A Cambodian immigrant won his unfair labor practices suit that charged a Silicon Valley electronics manufacturer with firing him for refusing to do piecework below the minimum wage.
Top Line Electronics forced Kamsan Mao to work at home and on a piecemeal basis after completing his eight-hour shift. He was also forced to work weekends. The company, which manufactures and repairs power supplies for Dell and Compaq, paid Mao as little as $5 for three hours of labor. Top Line fired Mao when he complained about the practice. The final settlement by the two sides has been sealed while Top Line agreed to end its work-at-home piecemeal production.
The exploitation of workers like Mao is widely alleged in the Silicon Valley area, with reports of immigrant laborers receiving as little as a penny per component. Piecemeal work, also known as “cottage industry,” was a pervasive system of exploitation affecting men, women and children in the early period of the Industrial Revolution. It largely disappeared as a result of the struggles of the early labor and progressive movements.
Federal government ruling on repetitive stress
The Occupational Safety and Health Administration (OSHA) has prepared a ruling requiring most companies to develop programs to deal with tendonitis and carpal tunnel syndrome injuries resulting from poorly designed work stations and extended hours of repetitive motions.
The measure, brought forward by the Clinton administration with the backing of the AFL-CIO, is estimated to cost companies about $4.5 million. The National Association of Manufacturers and the US Chamber of Commerce stridently oppose the rule, complaining the measure will cost four times that amount.
During the 1980s, issues such as carpal tunnel and tendonitis were rated among the principal causes of widespread labor unrest in industries such as meatpacking and assembly line work. During the period, the AFL-CIO ferociously opposed workers who, like striking meatpackers at Hormel in 1985-86, waged struggles against repetitive stress injuries. Today the AFL-CIO seeks to establish legal parameters under which they can increase the number of labor-management structures, while doing little to significantly alleviate carpal tunnel and tendonitis.
OSHA estimates that 1.8 million workers are affected by repetitive stress. The present ruling will cover about 102 million workers, including those involved in industries bound up with the use of computer peripheral products where they enter data. Some 60 percent of workers in industry labor under conditions where repetitive stress injuries are not addressed.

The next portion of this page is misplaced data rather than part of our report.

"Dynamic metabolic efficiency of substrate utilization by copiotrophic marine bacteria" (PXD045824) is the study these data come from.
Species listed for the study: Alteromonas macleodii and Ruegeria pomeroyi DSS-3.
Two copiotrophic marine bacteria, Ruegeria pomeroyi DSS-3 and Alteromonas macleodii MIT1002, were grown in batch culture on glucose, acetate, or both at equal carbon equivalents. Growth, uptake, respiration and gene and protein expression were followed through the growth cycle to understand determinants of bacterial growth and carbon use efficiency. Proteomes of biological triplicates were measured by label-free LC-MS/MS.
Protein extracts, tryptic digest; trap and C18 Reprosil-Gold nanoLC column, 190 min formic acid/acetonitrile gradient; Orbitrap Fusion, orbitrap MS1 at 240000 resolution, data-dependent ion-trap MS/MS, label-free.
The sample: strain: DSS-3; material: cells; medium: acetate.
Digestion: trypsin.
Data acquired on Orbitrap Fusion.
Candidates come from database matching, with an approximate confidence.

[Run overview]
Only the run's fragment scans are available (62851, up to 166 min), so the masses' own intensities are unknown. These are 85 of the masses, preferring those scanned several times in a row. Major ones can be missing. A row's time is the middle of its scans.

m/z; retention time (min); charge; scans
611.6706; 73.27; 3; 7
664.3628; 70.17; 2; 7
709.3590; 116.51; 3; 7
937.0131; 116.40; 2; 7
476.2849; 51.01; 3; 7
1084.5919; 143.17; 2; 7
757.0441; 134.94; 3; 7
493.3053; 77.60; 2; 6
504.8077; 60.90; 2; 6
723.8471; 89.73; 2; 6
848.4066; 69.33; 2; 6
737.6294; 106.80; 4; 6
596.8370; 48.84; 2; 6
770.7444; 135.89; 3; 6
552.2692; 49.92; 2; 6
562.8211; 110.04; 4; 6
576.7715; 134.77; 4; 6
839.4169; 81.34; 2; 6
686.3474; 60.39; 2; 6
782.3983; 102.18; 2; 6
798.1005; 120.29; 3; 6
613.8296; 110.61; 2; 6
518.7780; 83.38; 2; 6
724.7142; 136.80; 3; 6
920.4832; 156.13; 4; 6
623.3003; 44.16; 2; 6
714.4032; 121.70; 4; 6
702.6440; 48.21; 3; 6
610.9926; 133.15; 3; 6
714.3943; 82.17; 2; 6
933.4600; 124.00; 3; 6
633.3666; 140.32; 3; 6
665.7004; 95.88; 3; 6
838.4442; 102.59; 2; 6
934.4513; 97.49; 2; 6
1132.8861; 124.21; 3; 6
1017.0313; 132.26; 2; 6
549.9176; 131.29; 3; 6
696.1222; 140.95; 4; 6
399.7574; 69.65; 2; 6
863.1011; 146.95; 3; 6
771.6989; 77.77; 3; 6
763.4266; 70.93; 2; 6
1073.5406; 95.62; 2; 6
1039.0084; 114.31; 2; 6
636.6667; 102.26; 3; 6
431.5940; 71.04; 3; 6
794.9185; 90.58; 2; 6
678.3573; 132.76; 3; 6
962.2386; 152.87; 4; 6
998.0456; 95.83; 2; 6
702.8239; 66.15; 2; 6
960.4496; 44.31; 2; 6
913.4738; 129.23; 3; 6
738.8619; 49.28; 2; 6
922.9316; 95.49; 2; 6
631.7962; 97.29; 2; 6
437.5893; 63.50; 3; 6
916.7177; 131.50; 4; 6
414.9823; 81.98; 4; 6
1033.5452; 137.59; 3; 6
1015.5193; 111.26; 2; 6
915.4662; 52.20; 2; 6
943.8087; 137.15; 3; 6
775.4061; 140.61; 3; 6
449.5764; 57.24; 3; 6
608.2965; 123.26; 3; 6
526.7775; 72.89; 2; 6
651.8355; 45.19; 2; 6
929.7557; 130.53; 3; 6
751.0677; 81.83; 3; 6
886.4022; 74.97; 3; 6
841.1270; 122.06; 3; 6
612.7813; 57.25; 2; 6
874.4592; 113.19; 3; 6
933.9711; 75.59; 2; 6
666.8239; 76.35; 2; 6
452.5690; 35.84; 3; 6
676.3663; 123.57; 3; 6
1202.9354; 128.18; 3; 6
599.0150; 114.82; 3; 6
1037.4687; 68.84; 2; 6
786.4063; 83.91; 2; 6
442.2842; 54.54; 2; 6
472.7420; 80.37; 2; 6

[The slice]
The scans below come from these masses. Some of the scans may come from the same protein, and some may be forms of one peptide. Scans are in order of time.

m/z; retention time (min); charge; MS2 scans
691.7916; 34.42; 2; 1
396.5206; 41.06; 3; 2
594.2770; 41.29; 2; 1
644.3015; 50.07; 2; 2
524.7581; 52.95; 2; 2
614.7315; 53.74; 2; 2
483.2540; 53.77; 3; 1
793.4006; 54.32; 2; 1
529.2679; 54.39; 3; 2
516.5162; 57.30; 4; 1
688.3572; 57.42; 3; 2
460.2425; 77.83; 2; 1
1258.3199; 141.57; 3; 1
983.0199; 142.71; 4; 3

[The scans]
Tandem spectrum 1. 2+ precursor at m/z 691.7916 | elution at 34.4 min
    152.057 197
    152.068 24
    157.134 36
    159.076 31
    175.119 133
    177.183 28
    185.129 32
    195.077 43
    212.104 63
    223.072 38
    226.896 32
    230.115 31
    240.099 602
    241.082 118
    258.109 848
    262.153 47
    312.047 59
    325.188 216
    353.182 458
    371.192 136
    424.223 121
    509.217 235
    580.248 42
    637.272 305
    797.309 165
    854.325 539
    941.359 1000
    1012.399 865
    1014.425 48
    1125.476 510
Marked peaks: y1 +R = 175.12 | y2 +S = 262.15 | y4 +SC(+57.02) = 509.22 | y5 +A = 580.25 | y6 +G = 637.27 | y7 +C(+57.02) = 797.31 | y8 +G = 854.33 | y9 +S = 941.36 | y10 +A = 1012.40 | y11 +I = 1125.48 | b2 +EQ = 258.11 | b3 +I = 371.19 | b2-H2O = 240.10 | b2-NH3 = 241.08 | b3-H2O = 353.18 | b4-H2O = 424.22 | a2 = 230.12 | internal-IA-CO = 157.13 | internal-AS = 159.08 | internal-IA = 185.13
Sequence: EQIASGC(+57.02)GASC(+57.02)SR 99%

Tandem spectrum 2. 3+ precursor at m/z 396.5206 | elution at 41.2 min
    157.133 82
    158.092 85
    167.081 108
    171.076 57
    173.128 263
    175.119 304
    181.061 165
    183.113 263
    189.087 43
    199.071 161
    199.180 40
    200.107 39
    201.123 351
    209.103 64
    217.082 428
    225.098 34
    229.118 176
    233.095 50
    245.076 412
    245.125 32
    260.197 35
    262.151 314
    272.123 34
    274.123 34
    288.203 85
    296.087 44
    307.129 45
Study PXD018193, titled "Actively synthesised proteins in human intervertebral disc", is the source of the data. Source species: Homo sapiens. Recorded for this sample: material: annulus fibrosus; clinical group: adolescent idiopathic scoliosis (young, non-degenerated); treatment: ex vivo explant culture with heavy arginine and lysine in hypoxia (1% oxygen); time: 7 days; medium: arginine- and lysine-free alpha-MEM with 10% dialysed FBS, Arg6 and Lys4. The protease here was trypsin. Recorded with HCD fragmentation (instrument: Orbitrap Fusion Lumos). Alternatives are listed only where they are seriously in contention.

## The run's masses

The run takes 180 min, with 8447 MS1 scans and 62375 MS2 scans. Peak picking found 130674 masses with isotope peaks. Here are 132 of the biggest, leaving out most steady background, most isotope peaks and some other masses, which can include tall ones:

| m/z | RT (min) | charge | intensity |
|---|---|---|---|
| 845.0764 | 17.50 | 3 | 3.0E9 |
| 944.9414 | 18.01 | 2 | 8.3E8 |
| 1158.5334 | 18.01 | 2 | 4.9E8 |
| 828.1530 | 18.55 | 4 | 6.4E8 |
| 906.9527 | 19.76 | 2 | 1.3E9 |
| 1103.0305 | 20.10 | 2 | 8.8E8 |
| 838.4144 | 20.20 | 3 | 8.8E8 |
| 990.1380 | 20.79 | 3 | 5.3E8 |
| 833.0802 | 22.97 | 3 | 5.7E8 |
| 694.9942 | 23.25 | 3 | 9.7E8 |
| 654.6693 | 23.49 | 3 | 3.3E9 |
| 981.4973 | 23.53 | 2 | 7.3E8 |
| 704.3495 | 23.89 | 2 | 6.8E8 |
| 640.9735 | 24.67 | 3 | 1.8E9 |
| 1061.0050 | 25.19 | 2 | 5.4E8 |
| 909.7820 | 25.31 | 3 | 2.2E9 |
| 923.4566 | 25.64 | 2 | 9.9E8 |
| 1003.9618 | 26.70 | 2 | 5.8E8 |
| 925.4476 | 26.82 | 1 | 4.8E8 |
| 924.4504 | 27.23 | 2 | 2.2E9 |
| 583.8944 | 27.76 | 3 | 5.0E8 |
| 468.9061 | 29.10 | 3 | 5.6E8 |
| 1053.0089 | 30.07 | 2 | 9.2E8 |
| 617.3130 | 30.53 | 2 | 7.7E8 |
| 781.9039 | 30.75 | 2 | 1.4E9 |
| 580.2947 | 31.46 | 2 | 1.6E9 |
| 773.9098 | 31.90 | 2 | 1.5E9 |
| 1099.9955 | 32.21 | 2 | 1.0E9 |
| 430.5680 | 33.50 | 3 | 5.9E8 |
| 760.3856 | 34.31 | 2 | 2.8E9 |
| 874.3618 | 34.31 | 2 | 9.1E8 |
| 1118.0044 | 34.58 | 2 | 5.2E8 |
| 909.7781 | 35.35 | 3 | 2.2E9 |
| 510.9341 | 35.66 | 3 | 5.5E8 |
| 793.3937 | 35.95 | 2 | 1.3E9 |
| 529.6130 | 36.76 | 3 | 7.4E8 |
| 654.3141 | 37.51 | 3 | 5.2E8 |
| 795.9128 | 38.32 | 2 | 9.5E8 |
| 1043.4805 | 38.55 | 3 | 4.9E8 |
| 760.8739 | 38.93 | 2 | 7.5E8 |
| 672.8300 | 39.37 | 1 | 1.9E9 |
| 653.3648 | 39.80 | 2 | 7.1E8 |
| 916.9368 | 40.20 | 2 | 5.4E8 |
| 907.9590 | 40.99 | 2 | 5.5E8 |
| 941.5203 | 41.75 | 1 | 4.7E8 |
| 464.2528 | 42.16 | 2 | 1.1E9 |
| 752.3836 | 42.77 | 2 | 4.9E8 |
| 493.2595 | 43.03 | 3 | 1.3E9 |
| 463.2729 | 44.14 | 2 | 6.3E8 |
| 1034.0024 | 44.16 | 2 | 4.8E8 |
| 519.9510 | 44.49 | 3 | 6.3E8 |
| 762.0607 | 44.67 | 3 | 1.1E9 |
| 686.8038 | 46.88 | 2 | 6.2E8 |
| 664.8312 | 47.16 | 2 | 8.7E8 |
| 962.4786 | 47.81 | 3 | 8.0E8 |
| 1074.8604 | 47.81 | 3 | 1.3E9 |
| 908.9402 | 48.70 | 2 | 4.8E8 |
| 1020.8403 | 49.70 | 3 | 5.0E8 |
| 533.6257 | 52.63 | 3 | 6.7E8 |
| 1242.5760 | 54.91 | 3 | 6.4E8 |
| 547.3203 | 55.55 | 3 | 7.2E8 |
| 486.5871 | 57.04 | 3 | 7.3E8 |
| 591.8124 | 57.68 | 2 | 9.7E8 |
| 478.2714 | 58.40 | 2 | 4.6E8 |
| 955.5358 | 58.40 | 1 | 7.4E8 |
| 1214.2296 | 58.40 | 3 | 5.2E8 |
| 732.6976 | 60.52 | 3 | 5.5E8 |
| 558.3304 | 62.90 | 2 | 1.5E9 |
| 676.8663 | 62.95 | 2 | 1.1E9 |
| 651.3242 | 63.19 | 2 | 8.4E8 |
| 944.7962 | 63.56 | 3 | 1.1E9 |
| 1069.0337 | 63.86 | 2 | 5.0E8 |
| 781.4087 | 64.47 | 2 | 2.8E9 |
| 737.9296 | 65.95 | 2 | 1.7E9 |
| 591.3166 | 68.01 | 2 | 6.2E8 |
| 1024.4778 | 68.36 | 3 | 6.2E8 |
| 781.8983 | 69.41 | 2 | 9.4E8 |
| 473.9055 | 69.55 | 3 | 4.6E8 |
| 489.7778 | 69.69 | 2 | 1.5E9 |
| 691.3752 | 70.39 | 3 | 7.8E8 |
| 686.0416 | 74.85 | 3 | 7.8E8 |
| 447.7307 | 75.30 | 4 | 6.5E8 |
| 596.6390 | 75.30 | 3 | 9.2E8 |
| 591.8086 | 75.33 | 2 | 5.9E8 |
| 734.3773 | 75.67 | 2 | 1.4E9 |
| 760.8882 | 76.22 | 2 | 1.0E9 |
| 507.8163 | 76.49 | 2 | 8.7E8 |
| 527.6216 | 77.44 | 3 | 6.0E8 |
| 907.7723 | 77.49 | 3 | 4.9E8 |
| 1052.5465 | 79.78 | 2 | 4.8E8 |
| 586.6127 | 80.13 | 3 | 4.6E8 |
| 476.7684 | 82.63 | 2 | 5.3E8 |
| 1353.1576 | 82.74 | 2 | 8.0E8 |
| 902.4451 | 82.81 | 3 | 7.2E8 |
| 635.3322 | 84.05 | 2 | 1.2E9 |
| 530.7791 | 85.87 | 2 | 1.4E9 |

Continental pilots ask for wage boost in wake of new industry standard
Pilots at Continental Airlines are asking for a 40 percent wage increase, becoming the second pilots group to react to United Airlines pilots winning the industry's leading contract. At the end of October, following the United contract that secured its pilots first place in wage compensation, Delta Airlines conceded a 17.5 percent initial wage increase.
The president of the Independent Association of Continental Pilots (IACP) wrote in a letter to Continental that the United contract has “redefined the landscape for pilot compensation, benefits and working conditions.” ICAP contends that its 5,400 pilots only make 40 percent of what pilots at other airlines earn. The union wants to open talks in May 2001. The contract for Continental pilots expires July 2002.
Union scuttles city workers strike in Vancouver
After seven weeks on strike, 2,800 members of the Canadian Union of Public Employees Local 15 are returning to work, having won almost nothing from a deal reached last week between their union and a government appointed mediator.
Demands by union members for the bargaining committee to resign after the last vote prompted the provincial government to intervene to settle the strike. The new contract, which was recommended by the union bargaining committee, was almost identical to a deal narrowly rejected three weeks ago by the membership. The union managed to get it passed with a signing bonus of $500 for each of the 1,600 full-time employees.
The deal, which was accepted by 63 percent of the members, fail to address the workers' central demand to win back the four-day workweek. Having stood for more than 20 years, it was revoked last year by the city council. In return for working an extra 25 minutes a day, full-time employees will get 14 days of “flextime” vacation in addition to a 7 percent pay raise over the term of the three-year contract.